In lieu of an abstract, here is a brief excerpt of the content:

Book Reviews161 battle with the Essex, the Arkansas ran ashore and was helpless under the steady gunfire of the Federal gunboat. Finally, when the situation looked quite hopeless, the Confederates set fire to their ship and saw her destroyed. Mr. Gosnell's accounts of river action are highlighted by on-the-scene accounts written by participants or eye witnesses. Little details of the kind of naval warfare known during the Civil War recreate the individual incidents with a clarity rarely found in the more conventional histories. Although some of the battle scenes are somewhat gory, they tell a great deal about the conditions under which officers and crews of these uncomfortable crafts operated. Early in the book the author explains that many casualties were suffered as the result of splinters. While a shell might simply pass through the wooden structure of a ship the resulting splinters, hurled in all directions, did the heavy damage. The men who manned these iron-clad death traps were a rugged breed enduring not only the normal discomforts of life aboard such a craft but also the bloody chaos of combat. Although other books on the naval story of the Civil War are in the offing, Mr. Gosnell's considered and superbly done study will remain a fitting shelf companion for the best of the lot. Arnold Gates Garden City, New York. Jubilee. By John Brick. (Garden City: Doubleday & Company. 1956. Pp. 320. $3.95.) Guns of Chickamauga. By Richard O'Connor. (Garden City: Doubleday & Company. 1955. Pp. 288. $3.95.) Leaps the Live Thunder. By Garald Lagard. (New York: William Morrow and Company. 1955. Pp. 256. $3.50.) these three pieces of fiction demonstrate that the Civil War is a very popular background for "adventure" writing these days, but not much else. Jubilee is the best of the three; it seems to have been conscientiously researched, and Mr. Brick is trying to say something important about a relatively complex man and the effect of the war upon him. Jefferson Barnes is a West Pointer who realizes that the war is rugged business, and acts accordingly. The men of his upstate hometown New York regiment hate him for his fierce dedication to duty, political officers try to hamstring him for it, his new wife is first bewildered and then embittered by it. The regiment, inevitably, comes to love and respect him, as fictional outfits always come to love tough commanders; the political officers learn to respect him. His wife eventually comes to respect him, too, but no more; Mr. Brick is an honest writer, and there is no spun sugar for the ending. His hero's wife ends up with a man who is much better suited to her, and Jefferson Barnes finally dies in Sherman's last major action against Johnston. The difficulty lies in the fact that nobody cares much. Few things are harder than writing about an unsympathetic protagonist; the reader feels that Jefferson Barnes brings most of his problems on himself, and he lacks the stature which would make him a genuinely tragic and symbolic figure. There is a stong tendency to shrug when the Minié balls rip him apart. Mr. Brick has a good eye for detail, a talent for description; he writes a good battle and a good family quarrel. He has, to the curious folk who are devoted to this period, what might be described rather lamely as a "feel for the War." He may write a very good book about it yet. If the writers of the second and third works listed above have a feel for anything it is a feel for costume hokum. Guns of Chickamauga could be changed, with a simple alteration of words relating to clothes and weapons, to, say, Trench Coats on Television. There are these two fellows, see, and they love the same girl, only she chooses the Wrong one, who ends up as the commanding officer of the Good one and cashiers him unjustly, and the Good one then becomes a war correspondent and exposes a smuggling plot and it turns out he could have the girl back again, only she's not a good girl anymore , and — well, the...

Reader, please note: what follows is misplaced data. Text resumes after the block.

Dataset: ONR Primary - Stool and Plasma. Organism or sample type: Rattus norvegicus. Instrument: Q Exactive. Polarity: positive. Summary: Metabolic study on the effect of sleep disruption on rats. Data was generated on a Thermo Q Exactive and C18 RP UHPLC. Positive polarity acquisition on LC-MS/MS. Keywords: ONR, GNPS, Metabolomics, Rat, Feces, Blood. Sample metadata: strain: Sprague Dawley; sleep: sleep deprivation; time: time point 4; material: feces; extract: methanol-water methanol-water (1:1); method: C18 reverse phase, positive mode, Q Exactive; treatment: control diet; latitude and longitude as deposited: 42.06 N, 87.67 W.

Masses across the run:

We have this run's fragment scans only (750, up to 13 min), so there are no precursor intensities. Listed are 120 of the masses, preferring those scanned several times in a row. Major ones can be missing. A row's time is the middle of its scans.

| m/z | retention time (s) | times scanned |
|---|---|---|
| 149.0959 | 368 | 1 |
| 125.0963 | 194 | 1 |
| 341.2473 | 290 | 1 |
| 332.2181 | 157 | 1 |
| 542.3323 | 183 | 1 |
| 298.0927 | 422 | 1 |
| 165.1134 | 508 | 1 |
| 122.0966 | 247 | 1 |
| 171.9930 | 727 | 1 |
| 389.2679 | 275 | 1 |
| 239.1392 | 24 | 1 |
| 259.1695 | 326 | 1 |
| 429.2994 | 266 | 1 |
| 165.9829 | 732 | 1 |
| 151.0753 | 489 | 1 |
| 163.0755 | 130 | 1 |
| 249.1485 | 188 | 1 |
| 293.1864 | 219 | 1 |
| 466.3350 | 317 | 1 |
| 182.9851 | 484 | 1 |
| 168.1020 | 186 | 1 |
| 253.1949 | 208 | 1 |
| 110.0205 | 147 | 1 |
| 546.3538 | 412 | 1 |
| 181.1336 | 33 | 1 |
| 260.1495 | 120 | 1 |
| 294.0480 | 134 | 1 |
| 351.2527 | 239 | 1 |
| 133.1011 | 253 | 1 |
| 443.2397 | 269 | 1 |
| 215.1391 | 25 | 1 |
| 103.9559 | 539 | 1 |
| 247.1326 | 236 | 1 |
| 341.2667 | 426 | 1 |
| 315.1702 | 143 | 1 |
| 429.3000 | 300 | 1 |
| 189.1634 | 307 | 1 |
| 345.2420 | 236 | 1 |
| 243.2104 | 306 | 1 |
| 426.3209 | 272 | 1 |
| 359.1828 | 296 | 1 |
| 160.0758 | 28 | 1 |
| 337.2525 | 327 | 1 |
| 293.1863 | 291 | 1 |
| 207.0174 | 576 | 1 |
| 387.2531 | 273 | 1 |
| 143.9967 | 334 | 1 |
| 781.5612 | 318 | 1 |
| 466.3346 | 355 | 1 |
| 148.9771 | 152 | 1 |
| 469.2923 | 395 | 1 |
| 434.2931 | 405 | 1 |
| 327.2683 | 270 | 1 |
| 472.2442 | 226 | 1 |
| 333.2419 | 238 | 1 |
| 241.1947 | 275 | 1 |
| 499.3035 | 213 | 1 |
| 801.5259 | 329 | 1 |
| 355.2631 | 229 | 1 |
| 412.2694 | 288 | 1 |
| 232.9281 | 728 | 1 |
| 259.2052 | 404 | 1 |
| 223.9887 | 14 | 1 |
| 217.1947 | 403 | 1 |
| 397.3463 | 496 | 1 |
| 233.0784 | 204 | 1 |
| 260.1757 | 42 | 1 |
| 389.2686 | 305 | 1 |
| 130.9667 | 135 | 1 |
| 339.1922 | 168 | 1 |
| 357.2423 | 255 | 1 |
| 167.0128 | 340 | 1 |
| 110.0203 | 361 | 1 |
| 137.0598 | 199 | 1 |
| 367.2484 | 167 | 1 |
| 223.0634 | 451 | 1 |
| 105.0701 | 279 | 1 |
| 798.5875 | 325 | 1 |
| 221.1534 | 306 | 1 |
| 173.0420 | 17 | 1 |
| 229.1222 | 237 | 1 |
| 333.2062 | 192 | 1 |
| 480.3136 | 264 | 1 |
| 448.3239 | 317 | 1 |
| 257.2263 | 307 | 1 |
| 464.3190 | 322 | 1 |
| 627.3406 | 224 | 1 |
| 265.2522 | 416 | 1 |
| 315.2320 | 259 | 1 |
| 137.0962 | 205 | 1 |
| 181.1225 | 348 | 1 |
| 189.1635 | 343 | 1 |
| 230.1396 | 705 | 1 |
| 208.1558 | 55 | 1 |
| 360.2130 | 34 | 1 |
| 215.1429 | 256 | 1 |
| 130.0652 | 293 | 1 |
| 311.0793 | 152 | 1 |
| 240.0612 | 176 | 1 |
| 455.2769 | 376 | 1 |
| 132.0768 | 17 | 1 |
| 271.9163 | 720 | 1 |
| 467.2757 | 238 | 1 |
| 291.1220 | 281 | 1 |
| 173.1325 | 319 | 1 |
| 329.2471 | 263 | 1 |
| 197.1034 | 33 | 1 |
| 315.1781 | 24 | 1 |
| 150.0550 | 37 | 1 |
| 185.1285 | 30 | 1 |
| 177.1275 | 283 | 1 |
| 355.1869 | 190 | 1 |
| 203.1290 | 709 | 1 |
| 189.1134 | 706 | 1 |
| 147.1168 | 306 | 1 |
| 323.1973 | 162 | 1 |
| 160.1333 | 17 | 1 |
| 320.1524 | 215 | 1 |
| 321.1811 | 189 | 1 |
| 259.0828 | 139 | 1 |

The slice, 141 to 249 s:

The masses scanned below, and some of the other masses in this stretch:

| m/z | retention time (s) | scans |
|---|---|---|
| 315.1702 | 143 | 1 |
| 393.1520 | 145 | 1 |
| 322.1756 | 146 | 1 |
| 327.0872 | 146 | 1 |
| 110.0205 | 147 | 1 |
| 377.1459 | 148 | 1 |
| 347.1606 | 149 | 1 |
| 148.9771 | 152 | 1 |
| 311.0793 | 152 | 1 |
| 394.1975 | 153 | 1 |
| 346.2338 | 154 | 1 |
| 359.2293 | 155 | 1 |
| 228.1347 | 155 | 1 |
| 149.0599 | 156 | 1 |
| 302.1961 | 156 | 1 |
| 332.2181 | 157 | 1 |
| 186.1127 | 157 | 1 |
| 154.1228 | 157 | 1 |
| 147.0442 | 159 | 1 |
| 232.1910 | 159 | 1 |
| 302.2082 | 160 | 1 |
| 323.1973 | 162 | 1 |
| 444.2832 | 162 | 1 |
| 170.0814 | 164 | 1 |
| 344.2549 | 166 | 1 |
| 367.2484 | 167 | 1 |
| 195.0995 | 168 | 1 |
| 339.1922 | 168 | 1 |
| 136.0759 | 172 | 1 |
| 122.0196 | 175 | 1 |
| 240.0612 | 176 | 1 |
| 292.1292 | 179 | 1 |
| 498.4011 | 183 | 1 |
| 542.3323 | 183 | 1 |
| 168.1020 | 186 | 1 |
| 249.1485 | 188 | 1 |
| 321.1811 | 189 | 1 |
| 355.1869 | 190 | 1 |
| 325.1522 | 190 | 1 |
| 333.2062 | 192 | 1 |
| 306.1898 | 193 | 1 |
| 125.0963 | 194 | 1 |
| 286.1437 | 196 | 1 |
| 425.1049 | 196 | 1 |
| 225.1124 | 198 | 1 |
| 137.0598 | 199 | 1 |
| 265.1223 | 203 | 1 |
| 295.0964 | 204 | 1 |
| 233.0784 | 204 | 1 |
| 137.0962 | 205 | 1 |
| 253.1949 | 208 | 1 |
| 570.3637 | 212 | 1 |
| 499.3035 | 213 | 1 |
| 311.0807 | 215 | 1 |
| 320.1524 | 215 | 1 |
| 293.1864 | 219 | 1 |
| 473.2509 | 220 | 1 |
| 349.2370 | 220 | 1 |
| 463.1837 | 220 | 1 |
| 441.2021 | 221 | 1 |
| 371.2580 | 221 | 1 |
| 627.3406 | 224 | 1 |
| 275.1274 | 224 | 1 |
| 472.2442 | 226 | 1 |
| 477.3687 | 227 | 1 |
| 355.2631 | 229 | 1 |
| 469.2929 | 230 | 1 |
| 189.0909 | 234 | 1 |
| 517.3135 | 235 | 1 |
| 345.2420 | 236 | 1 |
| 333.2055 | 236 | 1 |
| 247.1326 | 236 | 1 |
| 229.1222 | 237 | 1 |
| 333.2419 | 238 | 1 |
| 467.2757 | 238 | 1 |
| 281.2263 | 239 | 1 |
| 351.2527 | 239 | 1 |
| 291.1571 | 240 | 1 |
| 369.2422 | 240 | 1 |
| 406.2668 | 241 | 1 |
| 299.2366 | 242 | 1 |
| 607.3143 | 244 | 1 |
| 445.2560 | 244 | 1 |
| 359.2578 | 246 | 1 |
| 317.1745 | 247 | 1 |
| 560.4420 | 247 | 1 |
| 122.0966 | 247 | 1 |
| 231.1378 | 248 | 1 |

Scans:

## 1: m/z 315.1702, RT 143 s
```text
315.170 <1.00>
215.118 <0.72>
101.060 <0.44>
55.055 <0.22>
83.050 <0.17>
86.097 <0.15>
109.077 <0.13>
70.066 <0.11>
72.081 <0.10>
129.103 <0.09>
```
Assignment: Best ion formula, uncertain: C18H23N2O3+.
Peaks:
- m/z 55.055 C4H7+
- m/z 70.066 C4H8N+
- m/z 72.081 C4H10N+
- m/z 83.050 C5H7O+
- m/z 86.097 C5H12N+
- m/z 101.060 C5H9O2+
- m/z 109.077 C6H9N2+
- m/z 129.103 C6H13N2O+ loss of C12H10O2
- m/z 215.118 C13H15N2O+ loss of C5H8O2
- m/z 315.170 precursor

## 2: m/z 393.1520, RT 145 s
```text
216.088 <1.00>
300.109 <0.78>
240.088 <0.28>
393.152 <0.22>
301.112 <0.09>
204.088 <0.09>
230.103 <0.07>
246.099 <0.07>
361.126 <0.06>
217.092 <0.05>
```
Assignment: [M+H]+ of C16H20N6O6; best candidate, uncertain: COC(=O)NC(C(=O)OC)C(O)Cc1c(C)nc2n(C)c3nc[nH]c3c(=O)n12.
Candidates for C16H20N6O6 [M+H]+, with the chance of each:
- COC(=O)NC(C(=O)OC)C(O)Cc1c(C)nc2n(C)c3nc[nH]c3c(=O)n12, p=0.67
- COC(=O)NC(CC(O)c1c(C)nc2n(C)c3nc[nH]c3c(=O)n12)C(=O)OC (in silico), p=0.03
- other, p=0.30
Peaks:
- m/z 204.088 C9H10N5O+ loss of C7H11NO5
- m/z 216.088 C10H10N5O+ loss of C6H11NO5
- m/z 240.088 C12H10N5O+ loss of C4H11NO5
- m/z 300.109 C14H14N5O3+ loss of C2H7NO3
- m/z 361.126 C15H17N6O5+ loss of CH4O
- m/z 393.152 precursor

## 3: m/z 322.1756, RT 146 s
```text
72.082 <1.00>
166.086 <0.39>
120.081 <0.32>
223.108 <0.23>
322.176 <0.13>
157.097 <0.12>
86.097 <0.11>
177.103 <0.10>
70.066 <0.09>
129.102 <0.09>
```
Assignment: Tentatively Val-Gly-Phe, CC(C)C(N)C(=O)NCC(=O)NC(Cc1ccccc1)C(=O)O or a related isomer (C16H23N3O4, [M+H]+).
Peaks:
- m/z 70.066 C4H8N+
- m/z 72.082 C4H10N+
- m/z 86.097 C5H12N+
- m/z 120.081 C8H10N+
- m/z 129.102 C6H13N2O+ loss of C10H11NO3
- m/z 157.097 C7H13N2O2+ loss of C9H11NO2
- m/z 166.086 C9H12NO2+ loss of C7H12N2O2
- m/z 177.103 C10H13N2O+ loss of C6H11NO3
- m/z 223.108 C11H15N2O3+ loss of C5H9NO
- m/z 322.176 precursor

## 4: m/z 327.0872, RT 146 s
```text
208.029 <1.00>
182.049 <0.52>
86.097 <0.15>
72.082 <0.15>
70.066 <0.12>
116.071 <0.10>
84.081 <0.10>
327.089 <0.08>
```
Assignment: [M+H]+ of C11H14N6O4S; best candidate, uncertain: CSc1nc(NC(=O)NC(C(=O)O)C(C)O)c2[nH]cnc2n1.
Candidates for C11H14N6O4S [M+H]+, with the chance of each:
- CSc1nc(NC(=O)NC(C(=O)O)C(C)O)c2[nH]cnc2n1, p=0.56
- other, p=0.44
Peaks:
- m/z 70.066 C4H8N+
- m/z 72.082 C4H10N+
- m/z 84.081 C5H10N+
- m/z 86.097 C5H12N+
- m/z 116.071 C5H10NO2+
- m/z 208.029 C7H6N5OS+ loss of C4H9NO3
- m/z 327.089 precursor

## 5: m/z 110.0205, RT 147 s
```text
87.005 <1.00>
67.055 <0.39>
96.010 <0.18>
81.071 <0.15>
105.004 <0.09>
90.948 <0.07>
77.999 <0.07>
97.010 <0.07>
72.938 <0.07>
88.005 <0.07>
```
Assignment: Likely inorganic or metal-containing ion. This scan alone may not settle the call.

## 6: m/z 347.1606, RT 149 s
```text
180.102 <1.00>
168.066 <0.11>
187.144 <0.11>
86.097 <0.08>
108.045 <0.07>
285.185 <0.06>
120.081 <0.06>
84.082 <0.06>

Additional Information

Print ISSN
pp. 161-162
Launched on MUSE
Open Access
Back To Top

This website uses cookies to ensure you get the best experience on our website. Without cookies your experience may not be seamless.